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Federal judge rules in favor of website owner in dispute with Alaska governor

  • Author: James Brooks
  • Updated: December 30, 2020
  • Published December 30, 2020

Jeff Landfield talks with potential voters while going door-to-door in the Bayshore neighborhood on Friday, July 22, 2016. Landfield, who has run the Alaska Landmine blog since 2017, is suing Gov. Mike Dunleavy. (Marc Lester / Alaska Dispatch News)

A federal judge has ordered Alaska Gov. Mike Dunleavy’s office to notify political writer Jeff Landfield of all news conferences he organizes.

Landfield, a three-time candidate for state Legislature, now operates the Alaska Landmine website. Earlier this month, Landfield sued the governor, seeking access to the governor’s news conferences and the ability to ask questions of the governor directly.

U.S. District Court Judge Joshua Kindred granted a temporary restraining order late Wednesday, finding that Landfield is likely to succeed in his lawsuit. Kindred has scheduled a hearing for Jan. 13 as he considers whether to grant Landfield a more permanent injunction.

“I credit everything to my lawyers,” Landfield said in a brief call.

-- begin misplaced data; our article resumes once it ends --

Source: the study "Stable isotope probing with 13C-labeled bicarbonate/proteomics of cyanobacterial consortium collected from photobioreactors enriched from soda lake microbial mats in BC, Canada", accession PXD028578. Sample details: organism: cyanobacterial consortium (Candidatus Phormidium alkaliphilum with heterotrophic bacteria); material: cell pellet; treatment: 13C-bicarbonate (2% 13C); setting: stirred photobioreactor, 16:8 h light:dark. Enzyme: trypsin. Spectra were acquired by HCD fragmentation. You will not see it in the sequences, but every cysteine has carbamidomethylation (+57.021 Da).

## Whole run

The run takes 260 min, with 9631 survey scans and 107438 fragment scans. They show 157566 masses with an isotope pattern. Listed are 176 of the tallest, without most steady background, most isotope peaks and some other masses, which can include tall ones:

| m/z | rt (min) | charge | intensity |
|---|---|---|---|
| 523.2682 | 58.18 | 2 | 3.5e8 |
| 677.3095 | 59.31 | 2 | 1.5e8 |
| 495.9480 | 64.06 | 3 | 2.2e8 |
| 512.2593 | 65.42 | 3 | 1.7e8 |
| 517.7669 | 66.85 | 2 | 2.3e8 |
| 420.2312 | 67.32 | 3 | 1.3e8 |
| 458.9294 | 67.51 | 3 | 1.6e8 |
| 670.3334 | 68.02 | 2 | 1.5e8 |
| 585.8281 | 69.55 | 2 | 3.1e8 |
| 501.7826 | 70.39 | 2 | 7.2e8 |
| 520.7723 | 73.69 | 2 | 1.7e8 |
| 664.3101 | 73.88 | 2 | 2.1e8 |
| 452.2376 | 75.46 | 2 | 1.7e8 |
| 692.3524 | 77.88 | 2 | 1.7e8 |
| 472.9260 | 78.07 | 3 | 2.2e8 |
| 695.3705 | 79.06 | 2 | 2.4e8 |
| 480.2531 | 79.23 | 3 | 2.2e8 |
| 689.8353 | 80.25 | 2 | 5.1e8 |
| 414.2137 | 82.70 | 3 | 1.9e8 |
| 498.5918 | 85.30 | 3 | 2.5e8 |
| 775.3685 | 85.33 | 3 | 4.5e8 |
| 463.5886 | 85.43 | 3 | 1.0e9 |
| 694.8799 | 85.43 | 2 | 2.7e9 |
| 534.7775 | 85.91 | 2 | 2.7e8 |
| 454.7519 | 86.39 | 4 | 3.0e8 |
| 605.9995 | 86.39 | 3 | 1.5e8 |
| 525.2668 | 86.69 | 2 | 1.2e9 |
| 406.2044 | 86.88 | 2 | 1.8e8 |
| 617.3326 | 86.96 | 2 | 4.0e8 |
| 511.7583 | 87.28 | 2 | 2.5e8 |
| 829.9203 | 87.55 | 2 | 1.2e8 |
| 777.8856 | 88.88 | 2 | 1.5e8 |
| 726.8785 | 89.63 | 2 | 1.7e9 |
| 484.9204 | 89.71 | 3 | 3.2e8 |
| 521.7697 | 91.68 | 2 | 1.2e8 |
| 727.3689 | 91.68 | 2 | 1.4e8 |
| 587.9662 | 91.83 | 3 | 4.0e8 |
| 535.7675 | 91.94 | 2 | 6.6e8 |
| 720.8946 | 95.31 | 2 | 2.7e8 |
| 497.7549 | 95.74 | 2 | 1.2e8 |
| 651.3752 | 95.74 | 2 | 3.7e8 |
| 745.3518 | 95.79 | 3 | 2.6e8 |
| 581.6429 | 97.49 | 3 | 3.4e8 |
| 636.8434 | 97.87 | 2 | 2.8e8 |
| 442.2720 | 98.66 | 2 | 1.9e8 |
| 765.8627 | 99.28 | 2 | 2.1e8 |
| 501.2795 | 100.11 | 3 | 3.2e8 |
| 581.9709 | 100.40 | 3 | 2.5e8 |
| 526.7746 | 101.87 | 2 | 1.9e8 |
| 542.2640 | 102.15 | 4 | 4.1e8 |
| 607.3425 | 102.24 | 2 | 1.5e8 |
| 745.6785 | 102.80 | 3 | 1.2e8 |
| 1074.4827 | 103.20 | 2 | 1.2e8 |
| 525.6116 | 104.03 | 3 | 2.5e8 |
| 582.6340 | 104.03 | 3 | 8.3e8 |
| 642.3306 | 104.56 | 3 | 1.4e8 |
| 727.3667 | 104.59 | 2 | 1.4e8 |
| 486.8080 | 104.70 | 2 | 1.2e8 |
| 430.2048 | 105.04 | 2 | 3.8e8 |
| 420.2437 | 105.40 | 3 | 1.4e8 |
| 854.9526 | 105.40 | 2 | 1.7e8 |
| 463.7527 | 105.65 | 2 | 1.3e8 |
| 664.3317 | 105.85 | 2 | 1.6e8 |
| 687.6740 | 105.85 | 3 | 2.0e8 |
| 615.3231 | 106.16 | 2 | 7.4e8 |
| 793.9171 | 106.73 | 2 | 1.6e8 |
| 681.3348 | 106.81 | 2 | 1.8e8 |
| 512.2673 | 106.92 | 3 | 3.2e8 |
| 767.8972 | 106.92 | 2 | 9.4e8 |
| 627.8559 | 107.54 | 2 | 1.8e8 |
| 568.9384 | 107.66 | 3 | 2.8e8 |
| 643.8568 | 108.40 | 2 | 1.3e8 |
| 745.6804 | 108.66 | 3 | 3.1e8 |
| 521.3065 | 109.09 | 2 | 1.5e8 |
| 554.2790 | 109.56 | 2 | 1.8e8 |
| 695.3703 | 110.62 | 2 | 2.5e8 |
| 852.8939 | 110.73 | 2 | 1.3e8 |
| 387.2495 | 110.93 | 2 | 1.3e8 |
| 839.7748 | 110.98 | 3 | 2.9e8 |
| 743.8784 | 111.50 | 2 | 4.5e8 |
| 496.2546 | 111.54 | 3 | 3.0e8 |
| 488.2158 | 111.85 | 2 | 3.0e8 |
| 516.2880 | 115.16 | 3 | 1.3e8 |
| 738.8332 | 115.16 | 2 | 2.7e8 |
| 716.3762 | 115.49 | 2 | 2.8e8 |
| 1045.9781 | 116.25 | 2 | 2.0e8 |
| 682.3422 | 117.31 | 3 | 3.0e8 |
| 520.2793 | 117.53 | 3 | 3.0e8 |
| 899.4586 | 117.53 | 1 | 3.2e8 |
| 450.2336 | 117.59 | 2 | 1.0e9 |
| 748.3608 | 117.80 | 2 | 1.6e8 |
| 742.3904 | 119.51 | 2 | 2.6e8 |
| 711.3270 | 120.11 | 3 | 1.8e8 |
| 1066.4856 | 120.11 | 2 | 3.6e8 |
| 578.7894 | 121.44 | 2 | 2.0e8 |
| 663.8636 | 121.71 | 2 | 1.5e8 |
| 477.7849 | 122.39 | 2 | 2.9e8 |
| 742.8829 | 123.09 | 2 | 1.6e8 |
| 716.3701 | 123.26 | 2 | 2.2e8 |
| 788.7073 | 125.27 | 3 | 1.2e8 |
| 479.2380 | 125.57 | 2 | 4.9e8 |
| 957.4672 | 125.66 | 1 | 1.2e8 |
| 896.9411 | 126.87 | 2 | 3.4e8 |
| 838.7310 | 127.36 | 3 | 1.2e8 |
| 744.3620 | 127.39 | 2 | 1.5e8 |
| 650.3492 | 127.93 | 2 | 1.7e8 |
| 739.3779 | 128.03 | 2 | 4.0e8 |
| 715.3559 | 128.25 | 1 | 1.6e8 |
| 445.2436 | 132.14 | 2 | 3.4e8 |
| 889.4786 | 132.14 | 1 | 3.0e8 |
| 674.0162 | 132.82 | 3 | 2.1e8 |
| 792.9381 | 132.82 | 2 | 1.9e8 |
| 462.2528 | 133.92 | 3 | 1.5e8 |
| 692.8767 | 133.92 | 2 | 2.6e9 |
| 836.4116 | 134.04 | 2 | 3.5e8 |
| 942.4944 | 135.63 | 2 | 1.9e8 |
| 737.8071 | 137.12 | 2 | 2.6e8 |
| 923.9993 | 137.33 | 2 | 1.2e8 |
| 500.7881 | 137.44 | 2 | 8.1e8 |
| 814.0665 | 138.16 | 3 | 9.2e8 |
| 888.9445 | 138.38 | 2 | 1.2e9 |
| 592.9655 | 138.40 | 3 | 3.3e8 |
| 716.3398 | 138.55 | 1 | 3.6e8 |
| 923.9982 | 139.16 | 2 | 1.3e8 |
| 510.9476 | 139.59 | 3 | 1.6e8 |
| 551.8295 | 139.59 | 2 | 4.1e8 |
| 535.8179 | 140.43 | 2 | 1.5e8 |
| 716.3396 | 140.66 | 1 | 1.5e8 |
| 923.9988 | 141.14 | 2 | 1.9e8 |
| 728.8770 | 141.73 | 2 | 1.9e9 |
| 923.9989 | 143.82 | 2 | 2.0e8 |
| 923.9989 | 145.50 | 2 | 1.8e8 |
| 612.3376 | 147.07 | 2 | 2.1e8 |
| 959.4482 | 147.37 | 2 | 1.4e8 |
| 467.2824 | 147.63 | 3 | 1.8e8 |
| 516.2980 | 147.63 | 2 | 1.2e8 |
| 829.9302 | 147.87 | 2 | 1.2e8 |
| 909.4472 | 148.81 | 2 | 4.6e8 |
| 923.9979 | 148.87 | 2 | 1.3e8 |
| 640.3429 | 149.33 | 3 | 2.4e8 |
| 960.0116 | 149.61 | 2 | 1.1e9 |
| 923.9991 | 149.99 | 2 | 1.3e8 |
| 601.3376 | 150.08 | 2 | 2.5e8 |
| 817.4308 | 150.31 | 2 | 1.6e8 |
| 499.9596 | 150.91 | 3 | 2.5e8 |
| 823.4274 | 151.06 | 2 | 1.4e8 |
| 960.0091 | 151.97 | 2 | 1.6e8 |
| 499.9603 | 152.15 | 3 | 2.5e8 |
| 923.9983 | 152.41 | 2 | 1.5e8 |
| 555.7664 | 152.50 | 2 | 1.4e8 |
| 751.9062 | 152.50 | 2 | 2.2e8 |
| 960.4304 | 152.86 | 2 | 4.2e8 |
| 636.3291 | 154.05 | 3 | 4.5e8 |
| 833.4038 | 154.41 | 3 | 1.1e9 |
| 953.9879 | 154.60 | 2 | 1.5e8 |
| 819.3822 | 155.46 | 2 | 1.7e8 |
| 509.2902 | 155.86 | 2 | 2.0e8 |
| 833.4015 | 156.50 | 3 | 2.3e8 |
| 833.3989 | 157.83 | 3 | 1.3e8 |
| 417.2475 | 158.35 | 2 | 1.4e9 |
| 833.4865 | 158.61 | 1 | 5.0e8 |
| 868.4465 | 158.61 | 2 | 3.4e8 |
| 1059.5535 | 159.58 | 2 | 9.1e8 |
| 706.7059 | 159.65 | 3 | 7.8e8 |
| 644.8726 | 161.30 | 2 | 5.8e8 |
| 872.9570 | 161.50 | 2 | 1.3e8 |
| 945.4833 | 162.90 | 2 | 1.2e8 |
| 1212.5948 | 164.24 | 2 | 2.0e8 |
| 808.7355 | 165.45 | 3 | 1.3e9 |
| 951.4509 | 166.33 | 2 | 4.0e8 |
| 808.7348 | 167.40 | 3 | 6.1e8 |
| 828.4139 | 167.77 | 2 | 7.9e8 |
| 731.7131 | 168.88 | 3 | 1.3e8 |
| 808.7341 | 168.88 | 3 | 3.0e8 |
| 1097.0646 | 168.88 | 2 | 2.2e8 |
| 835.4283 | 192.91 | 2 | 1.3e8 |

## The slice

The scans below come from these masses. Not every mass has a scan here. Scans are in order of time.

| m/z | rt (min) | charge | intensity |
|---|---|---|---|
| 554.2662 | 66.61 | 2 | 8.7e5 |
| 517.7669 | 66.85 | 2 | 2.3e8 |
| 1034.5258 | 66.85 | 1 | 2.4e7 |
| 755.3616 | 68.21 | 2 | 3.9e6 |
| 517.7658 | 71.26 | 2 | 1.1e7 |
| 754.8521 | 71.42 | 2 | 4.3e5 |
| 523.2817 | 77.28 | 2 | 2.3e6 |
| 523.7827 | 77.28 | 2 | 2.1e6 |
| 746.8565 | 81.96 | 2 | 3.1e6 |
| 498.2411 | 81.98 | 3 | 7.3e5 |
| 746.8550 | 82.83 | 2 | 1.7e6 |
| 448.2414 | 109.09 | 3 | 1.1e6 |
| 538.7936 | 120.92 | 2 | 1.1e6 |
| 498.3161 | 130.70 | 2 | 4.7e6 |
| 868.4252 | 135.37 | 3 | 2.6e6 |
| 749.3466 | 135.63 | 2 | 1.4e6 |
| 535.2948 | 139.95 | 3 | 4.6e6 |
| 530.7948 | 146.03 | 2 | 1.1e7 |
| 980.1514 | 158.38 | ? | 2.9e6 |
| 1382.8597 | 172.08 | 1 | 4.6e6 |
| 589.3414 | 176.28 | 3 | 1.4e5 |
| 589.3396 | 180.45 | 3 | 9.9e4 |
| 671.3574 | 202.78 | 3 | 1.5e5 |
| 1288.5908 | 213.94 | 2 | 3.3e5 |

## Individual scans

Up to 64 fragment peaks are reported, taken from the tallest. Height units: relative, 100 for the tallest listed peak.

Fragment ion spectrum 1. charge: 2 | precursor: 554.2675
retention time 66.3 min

He is being represented pro bono by Anchorage attorneys Matt Singer and Lee Baxter.

“I wouldn’t be able to afford this on my own,” Landfield said.

The temporary restraining order lasts for two weeks, and it says that the governor’s office must “include Plaintiffs on the email distribution list of members of the ‘traditional media’ in the sense that phrase is used by Defendants, when Defendants invite journalists to gubernatorial press conferences and other press events.”

The impact of the order isn’t known: The governor has not yet announced any press events during that period.

“I made a joke to somebody that they’ll probably hold the next one in 15 days,” Landfield said.

The governor’s office referred questions to the Alaska Department of Law, which did not immediately respond to an inquiry.